I’m finally getting around to another of those books I’ve been wanting to read for decades, The Lion and the Throne: The Life and Times of Sir Edward Coke by Catherine Drinker Bowen. I’ve just started it and already found a Latin tag I have to pass along, at the end of this passage about Coke’s appointment by Elizabeth as Speaker of the Commons in 1593:
The Speaker was responsible for procedure. And none knew better than Coke that in Parliament as in the law courts, procedure was vitally important to the liberties of the electorate. When a bill came to the vote, how were the voices counted? Should the Noes keep their seats during the count, and had the Speaker himself a vote? Small matters, but they could make the difference between freedom and tyranny, between an independent Commons and a Commons controlled by faction or by clique. In the previous Parliament (1589), Coke, sitting as Burgess from Aldeburgh in Suffolk, had noted these things, noted also how the Speaker’s attitude and bearing affected every corner of the House. He had acquired a rare and helpful little book, still in manuscript. Modus Tenendi Parliamentum, it was called; The Manner of Holding Parliaments. It would be convenient to have at hand during sessions. And though Coke considered it more ancient than it later proved to be, its rules were clear and explicit. In such matters men prefer the authority of print. Coke himself confessed to the scholar’s adage of non lego non credo — if I don’t read it I don’t believe it.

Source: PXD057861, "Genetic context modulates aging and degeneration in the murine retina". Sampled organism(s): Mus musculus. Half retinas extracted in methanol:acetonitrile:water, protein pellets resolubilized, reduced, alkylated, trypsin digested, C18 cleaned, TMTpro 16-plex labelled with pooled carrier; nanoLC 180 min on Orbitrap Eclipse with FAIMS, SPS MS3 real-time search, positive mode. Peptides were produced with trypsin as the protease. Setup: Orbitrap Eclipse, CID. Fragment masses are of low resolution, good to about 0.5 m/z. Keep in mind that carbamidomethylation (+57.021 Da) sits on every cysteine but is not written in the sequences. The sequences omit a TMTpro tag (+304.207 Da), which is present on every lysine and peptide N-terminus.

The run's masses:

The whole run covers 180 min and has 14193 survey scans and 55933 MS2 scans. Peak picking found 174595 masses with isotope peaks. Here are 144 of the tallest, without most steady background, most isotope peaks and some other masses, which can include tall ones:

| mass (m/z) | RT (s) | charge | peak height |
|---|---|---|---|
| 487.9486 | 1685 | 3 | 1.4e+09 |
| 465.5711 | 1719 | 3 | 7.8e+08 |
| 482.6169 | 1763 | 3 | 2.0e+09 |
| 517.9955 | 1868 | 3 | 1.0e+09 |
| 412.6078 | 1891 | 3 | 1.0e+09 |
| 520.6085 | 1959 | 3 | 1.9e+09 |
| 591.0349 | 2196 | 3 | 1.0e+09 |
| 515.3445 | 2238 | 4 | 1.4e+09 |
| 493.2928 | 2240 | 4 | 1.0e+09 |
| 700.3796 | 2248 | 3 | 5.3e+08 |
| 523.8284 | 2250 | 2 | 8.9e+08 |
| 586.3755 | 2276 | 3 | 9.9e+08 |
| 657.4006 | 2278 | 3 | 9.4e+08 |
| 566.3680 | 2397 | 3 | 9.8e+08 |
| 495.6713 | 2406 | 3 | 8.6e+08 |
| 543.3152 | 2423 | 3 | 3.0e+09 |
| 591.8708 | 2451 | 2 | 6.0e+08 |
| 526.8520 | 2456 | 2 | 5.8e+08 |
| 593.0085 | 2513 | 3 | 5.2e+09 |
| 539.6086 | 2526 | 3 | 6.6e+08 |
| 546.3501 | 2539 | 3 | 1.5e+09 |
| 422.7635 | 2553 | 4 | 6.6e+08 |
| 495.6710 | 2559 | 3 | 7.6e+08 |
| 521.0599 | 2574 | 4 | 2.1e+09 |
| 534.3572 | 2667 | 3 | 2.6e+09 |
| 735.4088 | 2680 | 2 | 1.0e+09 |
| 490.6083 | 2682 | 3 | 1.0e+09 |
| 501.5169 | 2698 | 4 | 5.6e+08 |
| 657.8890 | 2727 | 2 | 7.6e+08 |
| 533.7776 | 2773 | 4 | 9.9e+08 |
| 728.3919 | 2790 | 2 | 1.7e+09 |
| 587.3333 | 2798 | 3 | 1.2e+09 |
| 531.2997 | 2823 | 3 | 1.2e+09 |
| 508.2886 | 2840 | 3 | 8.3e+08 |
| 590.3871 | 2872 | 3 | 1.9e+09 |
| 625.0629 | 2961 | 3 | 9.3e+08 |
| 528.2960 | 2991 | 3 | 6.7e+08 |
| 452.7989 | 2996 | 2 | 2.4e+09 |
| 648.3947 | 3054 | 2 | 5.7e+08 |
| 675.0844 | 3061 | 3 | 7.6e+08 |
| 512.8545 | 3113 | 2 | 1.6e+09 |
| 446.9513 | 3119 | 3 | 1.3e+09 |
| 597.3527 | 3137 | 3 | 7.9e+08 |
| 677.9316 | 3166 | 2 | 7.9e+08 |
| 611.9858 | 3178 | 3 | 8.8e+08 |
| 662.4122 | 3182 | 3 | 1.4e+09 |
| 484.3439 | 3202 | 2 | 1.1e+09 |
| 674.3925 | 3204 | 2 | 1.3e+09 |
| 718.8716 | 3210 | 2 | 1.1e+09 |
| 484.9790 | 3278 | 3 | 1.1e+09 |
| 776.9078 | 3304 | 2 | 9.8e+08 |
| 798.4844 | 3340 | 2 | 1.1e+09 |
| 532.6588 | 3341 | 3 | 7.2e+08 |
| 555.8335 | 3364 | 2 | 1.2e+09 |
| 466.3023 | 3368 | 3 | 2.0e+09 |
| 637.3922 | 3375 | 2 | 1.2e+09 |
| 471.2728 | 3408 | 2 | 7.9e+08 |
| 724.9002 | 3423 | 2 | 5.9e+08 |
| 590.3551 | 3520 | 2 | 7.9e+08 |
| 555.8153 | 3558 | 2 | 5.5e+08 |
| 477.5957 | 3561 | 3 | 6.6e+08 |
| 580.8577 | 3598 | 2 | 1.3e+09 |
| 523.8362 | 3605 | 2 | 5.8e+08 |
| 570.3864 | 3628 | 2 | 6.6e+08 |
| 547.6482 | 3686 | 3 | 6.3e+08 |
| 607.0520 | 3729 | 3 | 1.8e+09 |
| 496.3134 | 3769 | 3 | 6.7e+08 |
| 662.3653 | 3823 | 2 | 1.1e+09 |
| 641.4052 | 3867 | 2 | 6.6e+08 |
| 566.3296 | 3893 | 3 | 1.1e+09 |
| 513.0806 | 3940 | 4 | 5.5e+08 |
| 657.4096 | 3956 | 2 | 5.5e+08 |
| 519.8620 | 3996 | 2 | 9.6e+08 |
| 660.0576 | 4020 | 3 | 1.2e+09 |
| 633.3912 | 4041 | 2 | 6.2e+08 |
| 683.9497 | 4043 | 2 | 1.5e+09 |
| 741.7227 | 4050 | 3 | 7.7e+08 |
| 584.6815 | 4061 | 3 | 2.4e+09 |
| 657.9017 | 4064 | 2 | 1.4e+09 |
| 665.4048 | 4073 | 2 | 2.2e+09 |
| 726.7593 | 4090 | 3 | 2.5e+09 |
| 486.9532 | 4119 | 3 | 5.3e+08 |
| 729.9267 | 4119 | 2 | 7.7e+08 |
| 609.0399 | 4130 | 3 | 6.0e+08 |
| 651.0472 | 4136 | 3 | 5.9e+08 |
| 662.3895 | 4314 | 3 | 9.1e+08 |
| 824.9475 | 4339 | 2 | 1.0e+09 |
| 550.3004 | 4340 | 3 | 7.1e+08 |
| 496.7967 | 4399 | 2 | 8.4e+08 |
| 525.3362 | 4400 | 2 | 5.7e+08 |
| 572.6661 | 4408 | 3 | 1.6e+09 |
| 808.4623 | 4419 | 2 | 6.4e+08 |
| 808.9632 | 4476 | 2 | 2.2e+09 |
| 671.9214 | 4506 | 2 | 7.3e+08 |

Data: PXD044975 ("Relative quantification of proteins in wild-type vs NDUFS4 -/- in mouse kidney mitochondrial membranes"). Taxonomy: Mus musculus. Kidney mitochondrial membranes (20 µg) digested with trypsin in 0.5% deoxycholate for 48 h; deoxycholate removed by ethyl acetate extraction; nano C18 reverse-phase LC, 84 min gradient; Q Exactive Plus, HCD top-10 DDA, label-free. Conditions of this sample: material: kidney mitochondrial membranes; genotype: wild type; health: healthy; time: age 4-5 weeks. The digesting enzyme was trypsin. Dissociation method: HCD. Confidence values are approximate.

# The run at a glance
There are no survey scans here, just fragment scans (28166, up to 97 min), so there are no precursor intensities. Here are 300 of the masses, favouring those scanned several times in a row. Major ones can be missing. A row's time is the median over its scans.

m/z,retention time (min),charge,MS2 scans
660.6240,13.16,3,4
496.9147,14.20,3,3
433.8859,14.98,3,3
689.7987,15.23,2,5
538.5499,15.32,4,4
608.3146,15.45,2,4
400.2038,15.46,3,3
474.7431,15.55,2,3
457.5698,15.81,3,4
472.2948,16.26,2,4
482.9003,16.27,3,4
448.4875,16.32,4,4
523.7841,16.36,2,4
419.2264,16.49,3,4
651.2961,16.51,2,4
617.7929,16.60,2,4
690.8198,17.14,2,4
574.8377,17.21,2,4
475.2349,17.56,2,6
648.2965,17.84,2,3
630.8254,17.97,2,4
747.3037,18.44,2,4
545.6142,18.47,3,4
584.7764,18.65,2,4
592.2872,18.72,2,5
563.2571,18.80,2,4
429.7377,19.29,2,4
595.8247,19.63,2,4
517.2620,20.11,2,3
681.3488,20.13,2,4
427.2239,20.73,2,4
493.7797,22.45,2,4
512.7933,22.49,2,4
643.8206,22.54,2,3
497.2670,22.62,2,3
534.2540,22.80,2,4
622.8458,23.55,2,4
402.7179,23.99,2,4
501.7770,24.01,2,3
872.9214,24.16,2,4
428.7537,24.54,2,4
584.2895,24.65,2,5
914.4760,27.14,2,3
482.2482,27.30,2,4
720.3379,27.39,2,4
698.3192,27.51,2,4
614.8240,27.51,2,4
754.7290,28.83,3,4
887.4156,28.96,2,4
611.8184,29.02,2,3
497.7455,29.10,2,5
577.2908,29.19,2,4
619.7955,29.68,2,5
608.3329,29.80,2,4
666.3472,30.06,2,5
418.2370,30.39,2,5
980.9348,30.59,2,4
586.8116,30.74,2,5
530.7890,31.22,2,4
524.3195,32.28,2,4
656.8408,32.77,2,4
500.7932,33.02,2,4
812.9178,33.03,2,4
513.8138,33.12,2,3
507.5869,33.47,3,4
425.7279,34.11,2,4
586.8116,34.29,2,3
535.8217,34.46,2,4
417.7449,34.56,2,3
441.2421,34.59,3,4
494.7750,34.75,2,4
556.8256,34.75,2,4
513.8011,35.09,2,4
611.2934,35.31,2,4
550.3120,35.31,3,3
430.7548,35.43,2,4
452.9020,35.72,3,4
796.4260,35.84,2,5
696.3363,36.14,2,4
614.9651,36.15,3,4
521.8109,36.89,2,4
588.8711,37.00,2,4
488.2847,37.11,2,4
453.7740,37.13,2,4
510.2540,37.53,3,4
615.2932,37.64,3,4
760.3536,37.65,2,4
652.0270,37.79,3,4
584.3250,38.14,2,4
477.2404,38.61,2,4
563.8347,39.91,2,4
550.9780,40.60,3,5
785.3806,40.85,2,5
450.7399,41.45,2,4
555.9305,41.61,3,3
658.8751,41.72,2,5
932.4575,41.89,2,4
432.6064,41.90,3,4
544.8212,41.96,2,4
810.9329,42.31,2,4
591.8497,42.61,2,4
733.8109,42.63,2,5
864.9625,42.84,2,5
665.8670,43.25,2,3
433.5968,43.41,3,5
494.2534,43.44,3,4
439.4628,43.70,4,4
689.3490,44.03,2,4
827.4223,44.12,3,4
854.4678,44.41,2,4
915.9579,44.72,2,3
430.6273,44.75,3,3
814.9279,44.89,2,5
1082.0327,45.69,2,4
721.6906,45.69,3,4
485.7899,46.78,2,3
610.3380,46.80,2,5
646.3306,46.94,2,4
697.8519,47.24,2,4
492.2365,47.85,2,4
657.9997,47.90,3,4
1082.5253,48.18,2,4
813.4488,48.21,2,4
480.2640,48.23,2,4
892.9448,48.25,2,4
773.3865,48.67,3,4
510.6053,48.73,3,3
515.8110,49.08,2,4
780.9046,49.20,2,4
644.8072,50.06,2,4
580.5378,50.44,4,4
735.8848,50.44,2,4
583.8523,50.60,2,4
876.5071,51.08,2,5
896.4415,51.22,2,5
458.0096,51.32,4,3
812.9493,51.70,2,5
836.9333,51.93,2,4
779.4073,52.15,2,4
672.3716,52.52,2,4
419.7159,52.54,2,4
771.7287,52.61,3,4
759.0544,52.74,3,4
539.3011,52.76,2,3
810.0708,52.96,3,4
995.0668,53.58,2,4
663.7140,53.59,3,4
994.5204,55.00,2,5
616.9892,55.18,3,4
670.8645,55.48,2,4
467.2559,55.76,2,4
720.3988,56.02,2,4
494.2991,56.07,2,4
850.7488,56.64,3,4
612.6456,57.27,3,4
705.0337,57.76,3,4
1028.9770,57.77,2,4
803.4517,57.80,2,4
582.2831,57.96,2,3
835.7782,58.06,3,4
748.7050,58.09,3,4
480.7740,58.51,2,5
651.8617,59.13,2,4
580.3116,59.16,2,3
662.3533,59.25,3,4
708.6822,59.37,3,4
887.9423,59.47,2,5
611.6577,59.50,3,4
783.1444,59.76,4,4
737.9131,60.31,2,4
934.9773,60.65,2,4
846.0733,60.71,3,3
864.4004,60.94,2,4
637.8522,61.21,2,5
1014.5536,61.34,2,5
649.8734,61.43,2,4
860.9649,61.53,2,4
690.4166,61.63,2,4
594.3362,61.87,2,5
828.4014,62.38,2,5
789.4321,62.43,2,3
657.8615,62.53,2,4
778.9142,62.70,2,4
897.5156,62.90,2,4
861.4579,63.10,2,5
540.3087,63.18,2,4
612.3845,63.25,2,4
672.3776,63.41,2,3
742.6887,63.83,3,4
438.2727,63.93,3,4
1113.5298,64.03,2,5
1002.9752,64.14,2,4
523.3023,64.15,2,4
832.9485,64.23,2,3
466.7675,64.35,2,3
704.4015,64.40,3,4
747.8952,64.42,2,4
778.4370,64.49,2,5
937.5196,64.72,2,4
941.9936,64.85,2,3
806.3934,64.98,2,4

Like so many of my favorite books, it tosses out eye-opening nuggets almost as asides: “In pre-Tudor days it had been looked on as a calamity to be sent to Parliament. To leave one’s farm or shop or tavern and ride halfway across England, merely to vote a tax against one’s community — what was gained but tired buttocks and an empty purse? … Two knights from Oxfordshire fled the country on hearing of their election. Torrington in Devon managed to secure by charter perpetual exemption from representation in all Parliaments henceforth.” Quite a leap to “No taxation without representation”! (By the way, in case you didn’t know, Coke is pronounced “cook.”)